The big deal is Movie Virginity. With each movie, it can only be lost once, people, only once.
But the big, as in "symbolic," deal ensconced in Netflix cheating can vary from couple to couple.
"For me, it's about sacrifice," says Jamie Lewis, a Washington venture capitalist. "It hurts a little when [my partner] Matthew watches something we were supposed to watch together. If I think he'd want to see something, I'll wait, even if I was looking forward to it myself."
Interior designer Matthew Esposito's rationale that he only cheats when Lewis is out of town, that it doesn't make sense for shows to go unwatched just because his boyfriend isn't there to see them, doesn't fly with Lewis.
"It's not about being practical!" he says. "It's about the fact that it's important to me. Seriously, this is a metaphor for our relationship. If he wants something, I'll go to pretty far lengths to make it happen. It won't destroy him to not watch 'Heroes'!"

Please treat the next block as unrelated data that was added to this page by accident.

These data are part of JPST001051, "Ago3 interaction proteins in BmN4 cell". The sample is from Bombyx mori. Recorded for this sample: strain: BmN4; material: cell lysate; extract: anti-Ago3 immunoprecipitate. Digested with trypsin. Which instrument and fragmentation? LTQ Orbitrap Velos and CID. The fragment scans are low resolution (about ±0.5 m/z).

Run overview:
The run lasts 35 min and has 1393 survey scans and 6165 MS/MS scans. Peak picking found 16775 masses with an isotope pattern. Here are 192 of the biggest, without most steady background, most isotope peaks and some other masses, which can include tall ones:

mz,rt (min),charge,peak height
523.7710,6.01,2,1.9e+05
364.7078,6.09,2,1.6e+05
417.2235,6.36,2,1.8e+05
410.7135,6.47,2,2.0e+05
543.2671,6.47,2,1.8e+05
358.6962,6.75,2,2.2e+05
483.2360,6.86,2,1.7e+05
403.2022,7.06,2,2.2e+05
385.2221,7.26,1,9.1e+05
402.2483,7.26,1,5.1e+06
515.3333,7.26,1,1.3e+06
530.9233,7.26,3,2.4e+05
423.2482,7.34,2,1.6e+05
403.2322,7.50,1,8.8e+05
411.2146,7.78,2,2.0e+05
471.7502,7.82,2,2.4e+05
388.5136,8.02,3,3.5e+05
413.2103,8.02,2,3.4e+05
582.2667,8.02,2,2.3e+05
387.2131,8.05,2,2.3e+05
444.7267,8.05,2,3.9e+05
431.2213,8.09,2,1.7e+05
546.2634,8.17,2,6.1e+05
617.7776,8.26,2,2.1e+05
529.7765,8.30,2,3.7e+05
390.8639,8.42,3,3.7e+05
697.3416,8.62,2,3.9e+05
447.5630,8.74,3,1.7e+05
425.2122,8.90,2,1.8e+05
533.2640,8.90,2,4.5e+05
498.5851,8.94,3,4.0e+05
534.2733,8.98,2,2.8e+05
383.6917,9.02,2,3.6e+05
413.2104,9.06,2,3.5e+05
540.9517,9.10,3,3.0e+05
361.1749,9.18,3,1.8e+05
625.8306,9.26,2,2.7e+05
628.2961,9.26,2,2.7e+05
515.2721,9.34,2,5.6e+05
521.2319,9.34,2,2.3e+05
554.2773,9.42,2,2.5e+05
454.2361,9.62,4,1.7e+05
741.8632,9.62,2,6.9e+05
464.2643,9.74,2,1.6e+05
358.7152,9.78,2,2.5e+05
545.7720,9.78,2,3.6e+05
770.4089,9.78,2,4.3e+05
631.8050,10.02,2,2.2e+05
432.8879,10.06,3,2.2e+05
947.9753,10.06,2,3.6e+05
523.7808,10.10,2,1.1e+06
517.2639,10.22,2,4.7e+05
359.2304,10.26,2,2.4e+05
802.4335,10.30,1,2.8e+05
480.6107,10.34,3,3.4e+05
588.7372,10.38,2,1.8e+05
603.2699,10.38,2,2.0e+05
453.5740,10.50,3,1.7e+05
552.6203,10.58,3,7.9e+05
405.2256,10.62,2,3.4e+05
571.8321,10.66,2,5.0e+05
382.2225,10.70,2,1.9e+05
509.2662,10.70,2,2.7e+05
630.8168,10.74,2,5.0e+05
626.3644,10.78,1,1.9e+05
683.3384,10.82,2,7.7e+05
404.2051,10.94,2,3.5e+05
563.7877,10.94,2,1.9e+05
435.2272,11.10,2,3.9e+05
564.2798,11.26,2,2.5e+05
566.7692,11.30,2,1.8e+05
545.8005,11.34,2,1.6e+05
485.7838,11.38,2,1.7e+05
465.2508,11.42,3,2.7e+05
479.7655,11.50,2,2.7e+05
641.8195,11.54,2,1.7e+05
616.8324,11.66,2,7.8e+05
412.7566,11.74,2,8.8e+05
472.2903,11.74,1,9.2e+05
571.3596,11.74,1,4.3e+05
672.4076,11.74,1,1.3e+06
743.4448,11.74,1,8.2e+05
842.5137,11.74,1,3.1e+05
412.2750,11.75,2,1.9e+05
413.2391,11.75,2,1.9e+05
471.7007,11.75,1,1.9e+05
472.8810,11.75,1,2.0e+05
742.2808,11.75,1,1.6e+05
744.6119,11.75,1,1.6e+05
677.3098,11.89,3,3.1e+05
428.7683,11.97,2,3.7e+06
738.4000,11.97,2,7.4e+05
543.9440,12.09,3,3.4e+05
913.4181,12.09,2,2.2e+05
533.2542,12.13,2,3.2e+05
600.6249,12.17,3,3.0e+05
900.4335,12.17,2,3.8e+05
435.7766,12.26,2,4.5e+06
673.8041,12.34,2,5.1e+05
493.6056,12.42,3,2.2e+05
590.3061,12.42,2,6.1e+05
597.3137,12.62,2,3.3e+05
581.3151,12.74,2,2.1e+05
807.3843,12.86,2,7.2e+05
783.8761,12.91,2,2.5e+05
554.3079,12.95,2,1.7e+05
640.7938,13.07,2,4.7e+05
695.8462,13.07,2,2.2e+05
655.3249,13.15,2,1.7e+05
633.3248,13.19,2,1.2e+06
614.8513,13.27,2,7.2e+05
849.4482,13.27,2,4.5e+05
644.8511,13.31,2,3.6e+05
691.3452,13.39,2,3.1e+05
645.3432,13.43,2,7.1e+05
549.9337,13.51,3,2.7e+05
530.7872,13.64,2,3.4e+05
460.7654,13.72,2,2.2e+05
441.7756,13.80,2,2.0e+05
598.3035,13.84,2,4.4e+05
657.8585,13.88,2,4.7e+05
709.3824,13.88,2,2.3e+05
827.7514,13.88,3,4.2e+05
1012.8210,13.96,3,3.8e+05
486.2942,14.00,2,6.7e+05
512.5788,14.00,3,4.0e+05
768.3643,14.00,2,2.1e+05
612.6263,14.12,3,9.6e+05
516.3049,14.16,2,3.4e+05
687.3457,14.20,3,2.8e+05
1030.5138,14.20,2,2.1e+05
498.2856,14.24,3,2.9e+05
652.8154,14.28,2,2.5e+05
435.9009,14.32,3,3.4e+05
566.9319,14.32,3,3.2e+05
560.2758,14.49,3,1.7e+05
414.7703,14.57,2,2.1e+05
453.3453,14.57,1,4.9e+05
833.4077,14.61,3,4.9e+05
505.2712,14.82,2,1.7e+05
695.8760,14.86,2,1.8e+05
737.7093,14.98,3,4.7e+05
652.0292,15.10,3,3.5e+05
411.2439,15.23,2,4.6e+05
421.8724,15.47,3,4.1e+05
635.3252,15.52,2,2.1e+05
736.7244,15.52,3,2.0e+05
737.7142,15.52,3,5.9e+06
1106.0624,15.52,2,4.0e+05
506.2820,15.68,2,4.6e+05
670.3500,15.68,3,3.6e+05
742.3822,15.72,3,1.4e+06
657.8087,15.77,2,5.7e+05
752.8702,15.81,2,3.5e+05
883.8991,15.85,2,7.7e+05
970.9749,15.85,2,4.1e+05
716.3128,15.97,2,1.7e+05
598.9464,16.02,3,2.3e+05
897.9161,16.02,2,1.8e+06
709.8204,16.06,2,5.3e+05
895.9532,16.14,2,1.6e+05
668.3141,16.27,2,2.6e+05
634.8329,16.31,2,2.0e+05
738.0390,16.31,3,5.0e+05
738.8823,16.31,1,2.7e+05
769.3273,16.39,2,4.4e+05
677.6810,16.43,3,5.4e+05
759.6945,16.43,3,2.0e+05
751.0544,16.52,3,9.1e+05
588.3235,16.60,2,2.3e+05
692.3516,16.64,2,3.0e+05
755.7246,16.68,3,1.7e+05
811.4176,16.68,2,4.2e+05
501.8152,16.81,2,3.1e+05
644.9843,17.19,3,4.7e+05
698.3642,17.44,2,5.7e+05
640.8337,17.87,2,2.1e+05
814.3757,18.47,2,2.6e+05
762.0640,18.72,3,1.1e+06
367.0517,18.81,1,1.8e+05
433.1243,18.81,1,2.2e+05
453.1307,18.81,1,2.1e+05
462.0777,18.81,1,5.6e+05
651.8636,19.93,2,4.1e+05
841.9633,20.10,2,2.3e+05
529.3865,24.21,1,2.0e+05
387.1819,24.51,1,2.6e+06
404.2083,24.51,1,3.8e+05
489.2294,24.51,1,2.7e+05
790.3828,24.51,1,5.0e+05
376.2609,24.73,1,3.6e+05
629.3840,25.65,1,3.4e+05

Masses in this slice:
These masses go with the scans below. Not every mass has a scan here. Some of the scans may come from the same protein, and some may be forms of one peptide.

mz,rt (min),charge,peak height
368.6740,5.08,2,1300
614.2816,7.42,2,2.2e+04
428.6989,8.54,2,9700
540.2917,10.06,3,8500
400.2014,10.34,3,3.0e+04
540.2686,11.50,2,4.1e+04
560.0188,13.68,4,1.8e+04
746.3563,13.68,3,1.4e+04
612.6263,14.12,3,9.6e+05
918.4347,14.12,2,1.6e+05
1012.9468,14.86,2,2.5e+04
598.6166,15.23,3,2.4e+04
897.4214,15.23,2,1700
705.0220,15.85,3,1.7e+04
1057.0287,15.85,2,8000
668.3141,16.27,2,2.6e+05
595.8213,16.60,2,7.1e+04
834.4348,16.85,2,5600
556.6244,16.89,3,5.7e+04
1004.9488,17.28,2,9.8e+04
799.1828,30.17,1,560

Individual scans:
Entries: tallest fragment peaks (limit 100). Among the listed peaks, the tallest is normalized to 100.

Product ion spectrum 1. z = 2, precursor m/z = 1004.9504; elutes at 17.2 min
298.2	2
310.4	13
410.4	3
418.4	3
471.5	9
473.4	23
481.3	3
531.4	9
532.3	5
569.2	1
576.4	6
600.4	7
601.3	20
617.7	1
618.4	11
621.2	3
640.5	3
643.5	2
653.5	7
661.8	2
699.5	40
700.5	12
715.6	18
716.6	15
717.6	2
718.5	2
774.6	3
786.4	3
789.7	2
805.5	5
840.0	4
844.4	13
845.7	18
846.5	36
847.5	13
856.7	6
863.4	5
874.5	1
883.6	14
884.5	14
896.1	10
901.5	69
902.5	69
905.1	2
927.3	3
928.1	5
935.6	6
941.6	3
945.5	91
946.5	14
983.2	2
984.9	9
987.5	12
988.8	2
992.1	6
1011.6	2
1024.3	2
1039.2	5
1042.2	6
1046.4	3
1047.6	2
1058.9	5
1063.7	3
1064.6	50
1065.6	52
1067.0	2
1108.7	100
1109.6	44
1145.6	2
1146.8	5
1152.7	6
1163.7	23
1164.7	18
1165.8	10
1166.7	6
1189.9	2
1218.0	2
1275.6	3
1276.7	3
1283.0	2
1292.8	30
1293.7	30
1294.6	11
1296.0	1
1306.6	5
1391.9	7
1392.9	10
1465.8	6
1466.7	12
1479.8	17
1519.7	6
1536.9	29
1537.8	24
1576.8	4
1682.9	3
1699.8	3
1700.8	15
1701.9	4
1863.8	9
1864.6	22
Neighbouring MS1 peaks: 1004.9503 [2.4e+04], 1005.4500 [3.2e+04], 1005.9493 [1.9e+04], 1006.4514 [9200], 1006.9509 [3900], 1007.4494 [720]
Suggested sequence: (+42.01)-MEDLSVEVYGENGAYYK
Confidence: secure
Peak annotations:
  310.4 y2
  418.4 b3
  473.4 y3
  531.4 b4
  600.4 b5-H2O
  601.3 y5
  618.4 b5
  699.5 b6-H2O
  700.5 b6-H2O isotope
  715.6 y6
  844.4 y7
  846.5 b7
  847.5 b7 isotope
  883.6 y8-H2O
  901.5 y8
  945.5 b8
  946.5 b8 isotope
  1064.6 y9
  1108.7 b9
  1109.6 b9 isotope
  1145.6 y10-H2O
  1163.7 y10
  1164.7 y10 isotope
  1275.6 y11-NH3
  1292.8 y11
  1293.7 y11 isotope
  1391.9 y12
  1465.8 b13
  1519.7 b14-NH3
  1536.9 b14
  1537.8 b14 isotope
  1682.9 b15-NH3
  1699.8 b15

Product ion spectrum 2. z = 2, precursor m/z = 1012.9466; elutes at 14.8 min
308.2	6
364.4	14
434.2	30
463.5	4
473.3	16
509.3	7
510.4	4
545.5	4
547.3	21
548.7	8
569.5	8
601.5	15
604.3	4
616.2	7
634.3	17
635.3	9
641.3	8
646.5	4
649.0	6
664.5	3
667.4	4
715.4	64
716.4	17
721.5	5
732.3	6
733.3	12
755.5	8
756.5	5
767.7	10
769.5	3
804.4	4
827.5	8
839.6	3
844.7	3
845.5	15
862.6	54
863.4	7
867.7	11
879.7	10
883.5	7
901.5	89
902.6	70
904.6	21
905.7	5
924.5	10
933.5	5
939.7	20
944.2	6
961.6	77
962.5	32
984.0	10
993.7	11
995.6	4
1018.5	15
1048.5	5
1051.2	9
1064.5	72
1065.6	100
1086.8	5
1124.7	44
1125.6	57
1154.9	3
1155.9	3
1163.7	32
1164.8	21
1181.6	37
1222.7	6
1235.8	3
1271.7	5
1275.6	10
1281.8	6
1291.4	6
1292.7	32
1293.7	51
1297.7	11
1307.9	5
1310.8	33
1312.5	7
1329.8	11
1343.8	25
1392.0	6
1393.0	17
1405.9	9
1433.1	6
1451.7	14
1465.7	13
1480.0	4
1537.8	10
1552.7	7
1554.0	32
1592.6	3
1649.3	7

Cuthbert speculates that his girlfriend's annoyance has less to do with a passion for movies and more to do with a desire to share experiences: "It feels like I did something fun and fulfilling behind her back -- something she couldn't provide for me."
Self-gratification has always been a difficult area for couples to negotiate.
And the folks who work at Netflix are no help: When we phoned the nine-year-old company for guidance, one employee confided that she and her husband were in the process of a "Netflix divorce," separating their shared queue into two individual ones. She asked that we not use her name because "it's a sore spot in our marriage."
* * *
There is a commonly accepted hierarchy of Netflix cheating:
The most forgivable transgression is watching something that you erroneously (but honestly) believe your partner would have no interest in seeing. Example: "Premonition," when your spouse repeatedly hates on Sandra Bullock.
Slightly more despicable is watching a movie you know your partner would like, but for which no specific viewing plans have been made.
The highest level of cheating occurs when you knowingly and willfully break a specific and longstanding viewing agreement.